DURHAM, N.C. -- Until recently, the only primate known to hibernate as a survival strategy was a creature called the western fat-tailed dwarf lemur, a tropical tree-dweller from the African island of Madagascar.
But it turns out this hibernating lemur isn't alone. In a study appearing May 2 in the journal Scientific Reports, researchers report that two other little-known lemurs -- Crossley's dwarf lemur and Sibree's dwarf lemur -- burrow into the soft, spongy rainforest floor in the eastern part of Madagascar, curl up and spend the next three to seven months snoozing underground.
By comparing the hibernation habits of eastern dwarf lemurs and their western counterparts, researchers hope to shed light on what sends hibernating animals into standby mode, and whether lemurs -- our closest genetic relatives known to hibernate -- do it differently from other hibernating animals.
"Exactly what triggers hibernation is still an open question," said lead author Marina Blanco a postdoctoral researcher at the Duke Lemur Center.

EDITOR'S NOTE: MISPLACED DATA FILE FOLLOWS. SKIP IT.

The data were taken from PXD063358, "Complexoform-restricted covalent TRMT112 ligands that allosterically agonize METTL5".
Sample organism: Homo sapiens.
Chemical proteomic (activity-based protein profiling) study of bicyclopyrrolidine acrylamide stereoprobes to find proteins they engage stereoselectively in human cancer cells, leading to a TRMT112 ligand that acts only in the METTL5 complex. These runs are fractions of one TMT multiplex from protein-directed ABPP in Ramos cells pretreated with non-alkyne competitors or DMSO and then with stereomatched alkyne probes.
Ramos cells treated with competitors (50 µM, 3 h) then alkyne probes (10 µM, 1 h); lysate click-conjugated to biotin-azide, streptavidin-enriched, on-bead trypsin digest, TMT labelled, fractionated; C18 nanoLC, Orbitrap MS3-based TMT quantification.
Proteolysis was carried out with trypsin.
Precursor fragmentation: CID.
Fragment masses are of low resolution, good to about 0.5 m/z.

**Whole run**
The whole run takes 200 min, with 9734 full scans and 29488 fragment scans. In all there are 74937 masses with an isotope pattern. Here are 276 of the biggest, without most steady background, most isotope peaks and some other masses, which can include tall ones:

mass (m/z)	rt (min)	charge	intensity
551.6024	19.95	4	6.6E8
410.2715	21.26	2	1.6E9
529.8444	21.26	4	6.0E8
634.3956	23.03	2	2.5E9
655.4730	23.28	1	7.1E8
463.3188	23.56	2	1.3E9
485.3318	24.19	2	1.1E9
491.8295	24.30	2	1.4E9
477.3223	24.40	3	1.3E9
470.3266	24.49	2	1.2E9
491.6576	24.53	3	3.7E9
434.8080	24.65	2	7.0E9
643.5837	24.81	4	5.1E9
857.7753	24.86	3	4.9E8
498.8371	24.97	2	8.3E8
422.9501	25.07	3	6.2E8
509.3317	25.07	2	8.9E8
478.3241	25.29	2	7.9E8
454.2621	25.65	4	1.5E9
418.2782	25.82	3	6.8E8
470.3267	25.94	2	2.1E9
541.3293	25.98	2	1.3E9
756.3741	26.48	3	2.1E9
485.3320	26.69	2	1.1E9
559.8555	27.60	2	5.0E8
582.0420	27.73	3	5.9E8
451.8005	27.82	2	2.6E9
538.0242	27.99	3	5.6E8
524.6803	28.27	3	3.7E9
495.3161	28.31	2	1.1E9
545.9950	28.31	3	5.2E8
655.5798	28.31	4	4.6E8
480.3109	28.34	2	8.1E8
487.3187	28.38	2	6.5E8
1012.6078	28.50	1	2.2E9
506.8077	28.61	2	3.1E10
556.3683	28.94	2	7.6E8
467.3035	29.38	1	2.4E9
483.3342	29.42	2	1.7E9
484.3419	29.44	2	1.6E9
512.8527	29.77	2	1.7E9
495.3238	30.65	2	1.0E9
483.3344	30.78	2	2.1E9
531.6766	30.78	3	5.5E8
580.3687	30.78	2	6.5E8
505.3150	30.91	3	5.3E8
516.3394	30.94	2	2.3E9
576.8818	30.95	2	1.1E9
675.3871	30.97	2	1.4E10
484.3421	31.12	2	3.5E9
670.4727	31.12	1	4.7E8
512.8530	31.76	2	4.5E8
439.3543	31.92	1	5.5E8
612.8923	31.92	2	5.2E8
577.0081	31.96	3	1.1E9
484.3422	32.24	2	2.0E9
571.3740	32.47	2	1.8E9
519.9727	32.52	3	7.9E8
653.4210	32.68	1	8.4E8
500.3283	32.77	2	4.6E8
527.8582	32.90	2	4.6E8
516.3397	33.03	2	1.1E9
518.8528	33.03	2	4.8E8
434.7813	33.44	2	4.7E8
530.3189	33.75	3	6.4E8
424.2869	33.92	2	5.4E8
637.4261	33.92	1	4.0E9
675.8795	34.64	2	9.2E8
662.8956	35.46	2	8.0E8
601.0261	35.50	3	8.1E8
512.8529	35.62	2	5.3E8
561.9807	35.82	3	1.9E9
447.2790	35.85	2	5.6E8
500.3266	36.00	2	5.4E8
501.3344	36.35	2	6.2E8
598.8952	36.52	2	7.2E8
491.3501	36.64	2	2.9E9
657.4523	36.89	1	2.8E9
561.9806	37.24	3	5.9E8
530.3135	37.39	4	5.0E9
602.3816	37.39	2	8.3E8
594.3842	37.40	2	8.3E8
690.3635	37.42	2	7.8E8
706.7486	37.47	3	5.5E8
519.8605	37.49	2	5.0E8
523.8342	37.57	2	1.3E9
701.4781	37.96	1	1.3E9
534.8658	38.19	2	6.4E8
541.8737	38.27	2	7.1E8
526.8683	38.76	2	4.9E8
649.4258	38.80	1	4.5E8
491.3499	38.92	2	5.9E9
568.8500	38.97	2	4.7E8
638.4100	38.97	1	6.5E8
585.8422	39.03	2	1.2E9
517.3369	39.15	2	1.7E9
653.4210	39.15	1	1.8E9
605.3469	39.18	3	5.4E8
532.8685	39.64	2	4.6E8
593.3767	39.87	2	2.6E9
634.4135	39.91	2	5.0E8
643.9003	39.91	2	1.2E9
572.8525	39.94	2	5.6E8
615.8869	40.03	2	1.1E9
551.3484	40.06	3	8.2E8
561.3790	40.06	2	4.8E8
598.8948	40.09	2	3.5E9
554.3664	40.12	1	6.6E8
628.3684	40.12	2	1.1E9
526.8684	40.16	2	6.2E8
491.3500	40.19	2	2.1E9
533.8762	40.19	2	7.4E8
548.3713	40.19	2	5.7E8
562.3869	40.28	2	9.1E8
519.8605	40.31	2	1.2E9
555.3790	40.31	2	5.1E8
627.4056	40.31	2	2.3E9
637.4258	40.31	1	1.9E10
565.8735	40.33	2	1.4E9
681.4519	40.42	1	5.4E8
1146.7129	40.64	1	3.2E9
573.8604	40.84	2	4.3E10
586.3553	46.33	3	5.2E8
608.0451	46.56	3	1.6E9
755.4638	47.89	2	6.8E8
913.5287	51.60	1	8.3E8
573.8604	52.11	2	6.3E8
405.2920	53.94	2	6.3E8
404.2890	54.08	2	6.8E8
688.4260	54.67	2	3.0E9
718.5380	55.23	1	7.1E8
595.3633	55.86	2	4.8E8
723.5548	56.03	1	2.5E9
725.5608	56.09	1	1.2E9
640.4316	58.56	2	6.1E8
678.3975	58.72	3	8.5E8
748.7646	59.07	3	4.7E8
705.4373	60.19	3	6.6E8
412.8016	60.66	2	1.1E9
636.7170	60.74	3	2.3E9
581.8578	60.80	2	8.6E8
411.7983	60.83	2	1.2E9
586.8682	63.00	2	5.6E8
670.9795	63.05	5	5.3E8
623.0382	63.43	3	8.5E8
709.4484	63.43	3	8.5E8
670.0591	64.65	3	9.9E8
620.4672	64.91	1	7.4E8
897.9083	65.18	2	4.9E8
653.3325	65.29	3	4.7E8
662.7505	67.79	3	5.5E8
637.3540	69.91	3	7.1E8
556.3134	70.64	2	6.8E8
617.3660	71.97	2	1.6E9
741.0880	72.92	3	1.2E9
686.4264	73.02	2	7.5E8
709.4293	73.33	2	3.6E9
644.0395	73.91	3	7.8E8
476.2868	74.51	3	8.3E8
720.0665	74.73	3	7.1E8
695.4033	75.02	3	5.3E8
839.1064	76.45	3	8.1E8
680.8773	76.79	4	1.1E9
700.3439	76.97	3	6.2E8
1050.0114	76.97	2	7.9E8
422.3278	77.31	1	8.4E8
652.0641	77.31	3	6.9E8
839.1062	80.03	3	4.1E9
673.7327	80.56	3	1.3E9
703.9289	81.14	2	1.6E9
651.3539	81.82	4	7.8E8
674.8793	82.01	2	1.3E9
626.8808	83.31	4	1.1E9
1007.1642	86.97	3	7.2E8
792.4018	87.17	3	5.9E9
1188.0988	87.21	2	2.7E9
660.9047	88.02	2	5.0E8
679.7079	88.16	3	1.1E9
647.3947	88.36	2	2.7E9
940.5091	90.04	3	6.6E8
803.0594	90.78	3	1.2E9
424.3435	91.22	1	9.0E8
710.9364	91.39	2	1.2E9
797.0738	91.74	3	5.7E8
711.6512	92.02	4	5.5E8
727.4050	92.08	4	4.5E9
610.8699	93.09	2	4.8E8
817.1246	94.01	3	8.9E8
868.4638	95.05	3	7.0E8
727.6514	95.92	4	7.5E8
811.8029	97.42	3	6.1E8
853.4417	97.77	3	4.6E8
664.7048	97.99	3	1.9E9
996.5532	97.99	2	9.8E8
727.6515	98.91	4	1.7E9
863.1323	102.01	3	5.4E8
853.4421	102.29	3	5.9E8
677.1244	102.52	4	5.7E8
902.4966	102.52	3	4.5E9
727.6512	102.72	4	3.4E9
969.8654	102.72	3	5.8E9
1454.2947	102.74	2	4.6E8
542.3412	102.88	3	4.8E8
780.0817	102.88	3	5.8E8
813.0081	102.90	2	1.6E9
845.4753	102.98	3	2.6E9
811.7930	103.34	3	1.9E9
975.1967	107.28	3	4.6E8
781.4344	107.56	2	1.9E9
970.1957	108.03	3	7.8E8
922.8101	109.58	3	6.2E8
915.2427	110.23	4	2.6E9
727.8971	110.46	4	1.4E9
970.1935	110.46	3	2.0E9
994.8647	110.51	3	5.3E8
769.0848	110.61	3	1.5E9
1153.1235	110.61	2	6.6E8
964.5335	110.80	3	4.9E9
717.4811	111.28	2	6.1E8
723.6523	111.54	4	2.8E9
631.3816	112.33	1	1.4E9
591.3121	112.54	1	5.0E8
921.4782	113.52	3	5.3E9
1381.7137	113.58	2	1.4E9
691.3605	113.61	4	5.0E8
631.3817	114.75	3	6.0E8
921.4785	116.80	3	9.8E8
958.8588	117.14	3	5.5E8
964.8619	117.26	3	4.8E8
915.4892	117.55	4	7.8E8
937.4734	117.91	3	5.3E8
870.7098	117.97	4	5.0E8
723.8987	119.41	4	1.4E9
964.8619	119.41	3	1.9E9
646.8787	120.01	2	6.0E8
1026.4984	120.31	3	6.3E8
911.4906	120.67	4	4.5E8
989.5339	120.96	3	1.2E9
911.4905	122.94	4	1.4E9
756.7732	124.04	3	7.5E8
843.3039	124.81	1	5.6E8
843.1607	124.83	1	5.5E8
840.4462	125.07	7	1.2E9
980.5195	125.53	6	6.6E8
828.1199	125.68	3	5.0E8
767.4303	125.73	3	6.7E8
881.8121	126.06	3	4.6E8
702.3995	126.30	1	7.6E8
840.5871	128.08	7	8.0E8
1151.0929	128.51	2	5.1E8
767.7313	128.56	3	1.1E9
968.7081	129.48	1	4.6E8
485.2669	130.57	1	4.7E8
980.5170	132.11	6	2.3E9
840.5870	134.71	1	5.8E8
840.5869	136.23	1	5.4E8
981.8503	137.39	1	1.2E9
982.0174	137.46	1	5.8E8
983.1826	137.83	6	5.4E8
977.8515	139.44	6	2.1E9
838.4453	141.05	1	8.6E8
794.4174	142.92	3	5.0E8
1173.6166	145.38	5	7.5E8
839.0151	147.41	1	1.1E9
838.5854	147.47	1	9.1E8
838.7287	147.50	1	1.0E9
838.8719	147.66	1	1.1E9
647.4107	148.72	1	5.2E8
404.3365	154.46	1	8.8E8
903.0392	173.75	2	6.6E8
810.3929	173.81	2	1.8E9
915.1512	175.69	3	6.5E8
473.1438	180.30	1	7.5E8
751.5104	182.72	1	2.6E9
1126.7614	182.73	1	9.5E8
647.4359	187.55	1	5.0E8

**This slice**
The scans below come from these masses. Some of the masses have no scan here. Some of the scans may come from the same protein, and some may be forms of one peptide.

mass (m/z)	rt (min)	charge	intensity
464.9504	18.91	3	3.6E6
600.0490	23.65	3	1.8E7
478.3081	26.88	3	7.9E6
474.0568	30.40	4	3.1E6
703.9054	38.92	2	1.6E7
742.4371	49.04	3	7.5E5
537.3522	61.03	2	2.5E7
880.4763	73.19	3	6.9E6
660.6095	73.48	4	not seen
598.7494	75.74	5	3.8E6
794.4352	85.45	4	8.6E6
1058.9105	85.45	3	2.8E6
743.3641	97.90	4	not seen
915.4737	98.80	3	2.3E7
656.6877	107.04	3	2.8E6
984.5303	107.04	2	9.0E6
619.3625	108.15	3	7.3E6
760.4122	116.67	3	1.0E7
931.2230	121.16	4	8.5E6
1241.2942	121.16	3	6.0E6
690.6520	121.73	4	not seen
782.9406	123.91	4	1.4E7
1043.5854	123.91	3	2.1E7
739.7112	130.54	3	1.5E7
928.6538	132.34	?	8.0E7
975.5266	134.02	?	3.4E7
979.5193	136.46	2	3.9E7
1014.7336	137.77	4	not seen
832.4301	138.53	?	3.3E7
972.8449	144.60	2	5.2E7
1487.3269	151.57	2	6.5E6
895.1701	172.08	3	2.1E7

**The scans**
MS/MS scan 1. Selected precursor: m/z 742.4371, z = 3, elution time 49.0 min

Unlike animals such as bears and ground squirrels, which hibernate to survive the cold, western dwarf lemurs hibernate to survive during western Madagascar's long dry season -- a time when temperatures top 85 degrees, trees drop their leaves and food and water are in short supply.
But the hibernation habits of Madagascar's eastern dwarf lemurs, whose homes include high-altitude forests where winter temperatures occasionally dip below freezing, were poorly known.
"It's a very different environment," Blanco said.
To find out more, Blanco and her colleagues trapped and fitted the squirrel-sized animals with temperature-sensitive radio collars before the start of the hibernation season, allowing them to find the lemurs' underground burrows and monitor their body temperature once hibernation began.
Hibernating animals tend to breathe more slowly, drop their heart rate and
|Contact: Karl Leif Bates|